And if you haven’t attended a webinar before, that’s great… because it’s my first one too! I’ve attended them, but haven’t delivered one before – but I’ll be practicing my head off before we go live. Wish me luck!

The Webinar date is Thursday 24 January (that’s this week!).

You have three options so just click on the time that suits you best:

10am  |  4pm  |  9pm

Now, here in Toowoomba, Queensland, we are +10 GMT, so if you’re on the other side of the country (or the world) please check what time it’ll be for you. I use the clock app on my phone to do that easily. And there’s a link in the confirmation email to add it to your online calendar. Easy peasy.

There’ll be gifts for attendees, and as it’s the last day before the Paint Along of the Month Club‘s first paint along goes LIVE, it’ll be your last opportunity to nab the Pre-Release price on that.

I hope you can join me for this ‘first time’ – I’m really looking forward to being able to answer questions as we go, and you’ll finish inspired and ready to paint something!

There are limits to the number of people who can attend each session, so please pick a time and register asap. You’ll then get a personal link (and I’ll send you out a reminder beforehand too).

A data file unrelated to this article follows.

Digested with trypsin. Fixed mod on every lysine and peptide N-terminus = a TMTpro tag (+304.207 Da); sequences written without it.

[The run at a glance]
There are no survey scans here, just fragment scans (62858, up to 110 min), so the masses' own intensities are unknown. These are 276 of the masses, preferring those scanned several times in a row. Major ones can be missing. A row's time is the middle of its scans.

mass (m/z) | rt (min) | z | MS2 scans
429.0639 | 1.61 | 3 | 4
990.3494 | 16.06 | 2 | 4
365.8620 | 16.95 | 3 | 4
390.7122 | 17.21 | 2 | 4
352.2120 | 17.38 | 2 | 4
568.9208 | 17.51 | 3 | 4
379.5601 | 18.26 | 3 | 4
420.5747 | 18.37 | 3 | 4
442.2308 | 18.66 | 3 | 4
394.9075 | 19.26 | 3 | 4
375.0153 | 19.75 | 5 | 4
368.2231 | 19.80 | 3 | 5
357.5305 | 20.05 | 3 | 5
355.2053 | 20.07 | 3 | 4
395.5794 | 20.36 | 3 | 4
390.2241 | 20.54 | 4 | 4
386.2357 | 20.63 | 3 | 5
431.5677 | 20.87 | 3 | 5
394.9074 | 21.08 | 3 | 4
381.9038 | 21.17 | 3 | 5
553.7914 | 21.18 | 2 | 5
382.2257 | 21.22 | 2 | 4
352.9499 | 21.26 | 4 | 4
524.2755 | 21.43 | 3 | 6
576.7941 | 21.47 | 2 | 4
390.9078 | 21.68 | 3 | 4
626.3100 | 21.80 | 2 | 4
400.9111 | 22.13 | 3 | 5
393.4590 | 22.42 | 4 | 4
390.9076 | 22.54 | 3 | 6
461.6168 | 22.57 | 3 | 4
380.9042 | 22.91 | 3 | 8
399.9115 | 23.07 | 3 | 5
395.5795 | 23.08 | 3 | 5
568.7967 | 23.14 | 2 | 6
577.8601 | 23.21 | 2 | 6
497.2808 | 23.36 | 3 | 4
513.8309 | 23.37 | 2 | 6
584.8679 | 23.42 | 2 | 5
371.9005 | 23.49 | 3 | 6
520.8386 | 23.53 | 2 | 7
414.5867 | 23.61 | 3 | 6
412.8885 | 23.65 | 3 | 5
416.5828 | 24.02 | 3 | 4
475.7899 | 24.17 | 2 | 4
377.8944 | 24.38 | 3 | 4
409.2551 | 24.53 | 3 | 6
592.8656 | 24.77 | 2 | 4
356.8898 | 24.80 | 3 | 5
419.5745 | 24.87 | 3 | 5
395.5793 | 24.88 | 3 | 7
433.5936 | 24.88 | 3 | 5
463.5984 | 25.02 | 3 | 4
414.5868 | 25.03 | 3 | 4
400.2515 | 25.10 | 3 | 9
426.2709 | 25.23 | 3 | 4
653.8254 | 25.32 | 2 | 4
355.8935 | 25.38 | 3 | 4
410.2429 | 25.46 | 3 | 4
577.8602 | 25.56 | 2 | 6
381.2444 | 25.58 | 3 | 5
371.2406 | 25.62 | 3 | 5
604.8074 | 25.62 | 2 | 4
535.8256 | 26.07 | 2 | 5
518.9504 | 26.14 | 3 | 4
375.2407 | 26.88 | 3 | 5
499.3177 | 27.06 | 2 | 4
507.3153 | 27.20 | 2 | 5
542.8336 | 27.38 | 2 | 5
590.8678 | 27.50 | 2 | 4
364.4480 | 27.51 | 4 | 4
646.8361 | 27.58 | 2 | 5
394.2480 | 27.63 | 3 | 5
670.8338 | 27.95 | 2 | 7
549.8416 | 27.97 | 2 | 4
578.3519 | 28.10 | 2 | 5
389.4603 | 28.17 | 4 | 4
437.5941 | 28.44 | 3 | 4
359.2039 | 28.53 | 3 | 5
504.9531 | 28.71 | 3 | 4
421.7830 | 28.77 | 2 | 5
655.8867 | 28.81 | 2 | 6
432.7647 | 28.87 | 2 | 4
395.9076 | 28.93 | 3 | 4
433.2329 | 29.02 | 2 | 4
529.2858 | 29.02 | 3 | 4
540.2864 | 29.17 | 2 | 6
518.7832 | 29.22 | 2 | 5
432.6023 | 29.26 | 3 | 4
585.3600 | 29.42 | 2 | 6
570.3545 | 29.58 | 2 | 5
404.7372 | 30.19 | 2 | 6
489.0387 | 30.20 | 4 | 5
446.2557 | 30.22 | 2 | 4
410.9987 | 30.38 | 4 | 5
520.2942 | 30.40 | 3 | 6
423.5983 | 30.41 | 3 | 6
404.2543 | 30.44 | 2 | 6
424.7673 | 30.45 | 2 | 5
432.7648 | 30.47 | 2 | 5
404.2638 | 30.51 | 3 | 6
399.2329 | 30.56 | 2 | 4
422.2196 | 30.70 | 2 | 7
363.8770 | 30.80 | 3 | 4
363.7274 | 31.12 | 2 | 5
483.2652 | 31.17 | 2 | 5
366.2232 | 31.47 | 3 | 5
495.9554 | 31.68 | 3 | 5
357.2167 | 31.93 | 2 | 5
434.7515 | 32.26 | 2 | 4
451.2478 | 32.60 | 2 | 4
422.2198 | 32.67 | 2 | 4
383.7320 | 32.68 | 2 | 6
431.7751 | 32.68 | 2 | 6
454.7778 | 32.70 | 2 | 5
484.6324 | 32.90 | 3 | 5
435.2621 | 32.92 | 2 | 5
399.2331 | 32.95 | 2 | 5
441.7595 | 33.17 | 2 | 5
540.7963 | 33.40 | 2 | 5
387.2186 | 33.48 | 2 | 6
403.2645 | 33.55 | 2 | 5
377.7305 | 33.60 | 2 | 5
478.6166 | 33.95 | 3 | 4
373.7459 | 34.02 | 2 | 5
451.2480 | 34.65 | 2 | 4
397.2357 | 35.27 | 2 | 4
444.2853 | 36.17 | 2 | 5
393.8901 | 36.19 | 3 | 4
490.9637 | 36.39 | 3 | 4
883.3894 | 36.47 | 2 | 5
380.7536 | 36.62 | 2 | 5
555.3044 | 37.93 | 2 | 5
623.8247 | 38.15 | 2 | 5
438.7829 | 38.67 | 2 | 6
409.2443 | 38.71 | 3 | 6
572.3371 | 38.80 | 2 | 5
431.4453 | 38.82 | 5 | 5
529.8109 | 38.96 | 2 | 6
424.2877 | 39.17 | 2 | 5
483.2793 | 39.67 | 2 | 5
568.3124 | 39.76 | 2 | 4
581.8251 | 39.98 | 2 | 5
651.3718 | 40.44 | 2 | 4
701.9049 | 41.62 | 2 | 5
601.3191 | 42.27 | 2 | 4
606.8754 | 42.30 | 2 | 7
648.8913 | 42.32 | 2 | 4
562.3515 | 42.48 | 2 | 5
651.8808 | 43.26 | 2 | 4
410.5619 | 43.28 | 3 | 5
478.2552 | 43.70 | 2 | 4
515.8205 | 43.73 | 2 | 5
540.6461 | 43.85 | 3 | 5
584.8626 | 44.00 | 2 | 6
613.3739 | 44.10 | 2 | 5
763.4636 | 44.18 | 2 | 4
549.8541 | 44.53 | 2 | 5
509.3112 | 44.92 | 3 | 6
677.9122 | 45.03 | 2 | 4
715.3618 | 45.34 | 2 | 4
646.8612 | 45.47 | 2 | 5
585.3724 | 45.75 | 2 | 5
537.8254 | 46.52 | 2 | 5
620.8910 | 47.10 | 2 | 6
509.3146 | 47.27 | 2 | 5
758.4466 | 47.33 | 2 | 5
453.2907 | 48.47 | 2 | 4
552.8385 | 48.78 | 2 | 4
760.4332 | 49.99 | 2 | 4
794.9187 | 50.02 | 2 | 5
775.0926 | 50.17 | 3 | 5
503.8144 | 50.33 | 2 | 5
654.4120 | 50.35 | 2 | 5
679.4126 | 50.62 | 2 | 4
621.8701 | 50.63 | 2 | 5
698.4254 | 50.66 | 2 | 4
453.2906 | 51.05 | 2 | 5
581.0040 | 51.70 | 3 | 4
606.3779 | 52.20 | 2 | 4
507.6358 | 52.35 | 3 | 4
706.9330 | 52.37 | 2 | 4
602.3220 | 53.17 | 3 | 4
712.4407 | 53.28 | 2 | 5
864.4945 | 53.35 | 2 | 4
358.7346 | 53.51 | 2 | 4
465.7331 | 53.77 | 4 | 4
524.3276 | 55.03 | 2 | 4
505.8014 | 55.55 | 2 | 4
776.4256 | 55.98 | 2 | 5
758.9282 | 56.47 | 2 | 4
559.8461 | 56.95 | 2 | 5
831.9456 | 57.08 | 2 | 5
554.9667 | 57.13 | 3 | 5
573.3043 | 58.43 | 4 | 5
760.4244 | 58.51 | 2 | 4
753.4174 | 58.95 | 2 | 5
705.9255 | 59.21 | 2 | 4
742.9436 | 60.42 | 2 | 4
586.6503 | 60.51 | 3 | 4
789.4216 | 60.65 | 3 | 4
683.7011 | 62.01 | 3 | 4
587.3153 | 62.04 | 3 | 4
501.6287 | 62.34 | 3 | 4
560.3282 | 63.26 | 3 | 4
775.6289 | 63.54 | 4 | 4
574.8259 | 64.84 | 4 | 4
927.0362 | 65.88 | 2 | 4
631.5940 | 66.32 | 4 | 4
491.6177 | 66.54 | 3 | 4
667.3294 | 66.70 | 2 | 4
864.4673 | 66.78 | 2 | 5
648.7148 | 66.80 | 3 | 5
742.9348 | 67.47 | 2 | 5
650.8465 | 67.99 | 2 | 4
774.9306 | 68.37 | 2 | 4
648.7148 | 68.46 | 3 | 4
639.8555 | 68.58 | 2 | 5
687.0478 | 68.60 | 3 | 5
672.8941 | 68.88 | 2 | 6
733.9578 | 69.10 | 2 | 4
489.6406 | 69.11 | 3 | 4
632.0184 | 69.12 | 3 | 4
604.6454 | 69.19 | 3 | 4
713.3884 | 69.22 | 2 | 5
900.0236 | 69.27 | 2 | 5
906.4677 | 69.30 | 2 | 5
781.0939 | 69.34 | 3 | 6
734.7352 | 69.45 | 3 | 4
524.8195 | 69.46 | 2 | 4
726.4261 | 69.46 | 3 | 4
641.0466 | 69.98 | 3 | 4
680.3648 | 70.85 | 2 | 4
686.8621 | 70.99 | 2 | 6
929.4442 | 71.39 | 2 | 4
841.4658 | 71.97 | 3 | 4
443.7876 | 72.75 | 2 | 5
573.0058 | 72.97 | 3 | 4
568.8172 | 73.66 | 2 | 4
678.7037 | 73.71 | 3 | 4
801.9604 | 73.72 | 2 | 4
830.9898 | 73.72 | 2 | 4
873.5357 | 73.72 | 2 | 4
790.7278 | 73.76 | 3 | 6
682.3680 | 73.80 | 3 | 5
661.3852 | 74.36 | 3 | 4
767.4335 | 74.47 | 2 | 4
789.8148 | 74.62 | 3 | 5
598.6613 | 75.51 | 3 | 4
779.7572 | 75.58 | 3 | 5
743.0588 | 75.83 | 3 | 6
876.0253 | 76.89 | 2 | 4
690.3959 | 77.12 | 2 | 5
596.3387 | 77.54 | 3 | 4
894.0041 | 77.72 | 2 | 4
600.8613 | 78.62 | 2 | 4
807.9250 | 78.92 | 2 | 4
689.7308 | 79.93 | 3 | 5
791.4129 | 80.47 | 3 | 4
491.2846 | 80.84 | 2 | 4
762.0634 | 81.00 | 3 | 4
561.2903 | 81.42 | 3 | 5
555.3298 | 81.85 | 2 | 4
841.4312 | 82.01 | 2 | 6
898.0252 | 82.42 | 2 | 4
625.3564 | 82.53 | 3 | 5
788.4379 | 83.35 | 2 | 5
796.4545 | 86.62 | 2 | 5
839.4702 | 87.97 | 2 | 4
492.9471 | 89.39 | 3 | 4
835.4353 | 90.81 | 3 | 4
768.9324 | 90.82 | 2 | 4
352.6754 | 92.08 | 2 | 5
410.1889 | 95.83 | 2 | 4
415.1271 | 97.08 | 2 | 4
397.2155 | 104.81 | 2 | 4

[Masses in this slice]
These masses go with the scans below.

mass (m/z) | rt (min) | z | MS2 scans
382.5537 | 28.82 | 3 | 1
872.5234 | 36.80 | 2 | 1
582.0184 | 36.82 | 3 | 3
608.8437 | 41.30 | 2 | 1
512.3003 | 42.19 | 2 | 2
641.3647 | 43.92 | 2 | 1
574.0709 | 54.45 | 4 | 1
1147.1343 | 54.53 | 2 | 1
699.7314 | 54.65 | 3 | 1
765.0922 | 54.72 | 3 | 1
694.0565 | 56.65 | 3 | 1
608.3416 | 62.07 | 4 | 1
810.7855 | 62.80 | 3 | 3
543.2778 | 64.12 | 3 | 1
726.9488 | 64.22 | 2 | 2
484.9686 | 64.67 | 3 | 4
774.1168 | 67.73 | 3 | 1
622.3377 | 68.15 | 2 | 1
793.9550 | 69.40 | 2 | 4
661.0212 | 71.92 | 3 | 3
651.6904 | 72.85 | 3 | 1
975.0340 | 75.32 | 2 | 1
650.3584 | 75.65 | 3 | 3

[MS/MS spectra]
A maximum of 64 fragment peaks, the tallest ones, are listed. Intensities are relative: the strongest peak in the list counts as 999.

I’ll see you in my virtual studio to talk acrylics!


Wishing you a Shiny Happy 2016!

Wishing you a Shiny Happy 2016!

After quite a late NYE with over 18 (mainly teenagers) staying the night, Annie and I escaped to make a little collaborative painting to ring in the New Year.

And we really do wish you a shiny happy year!

My Shiny Happy Spring Project!

My Shiny Happy Spring Project!

So I’m doing a little bit of an experiment and it has to do with Instagram.

Shiny Happy SPRING 2015

Because while my heart is in facebook, I’m quite drawn to the pretty Insta pictures. And it’s pretty quick to scroll…scroll…scroll and see what people are up to, in pictures.

Each day, at least for September, I’m going to upload a new, A4 floral original, at just $55 each.

Anna with four of the Spring Floral series

This is the web link to my Insta page –, but it’s great to have the app on your phone and use it from there too.

I’m also filming some of the painting processes, so you’ll have an insight to how I create the layers of colour I love (the first one’s for tomorrow’s painting!).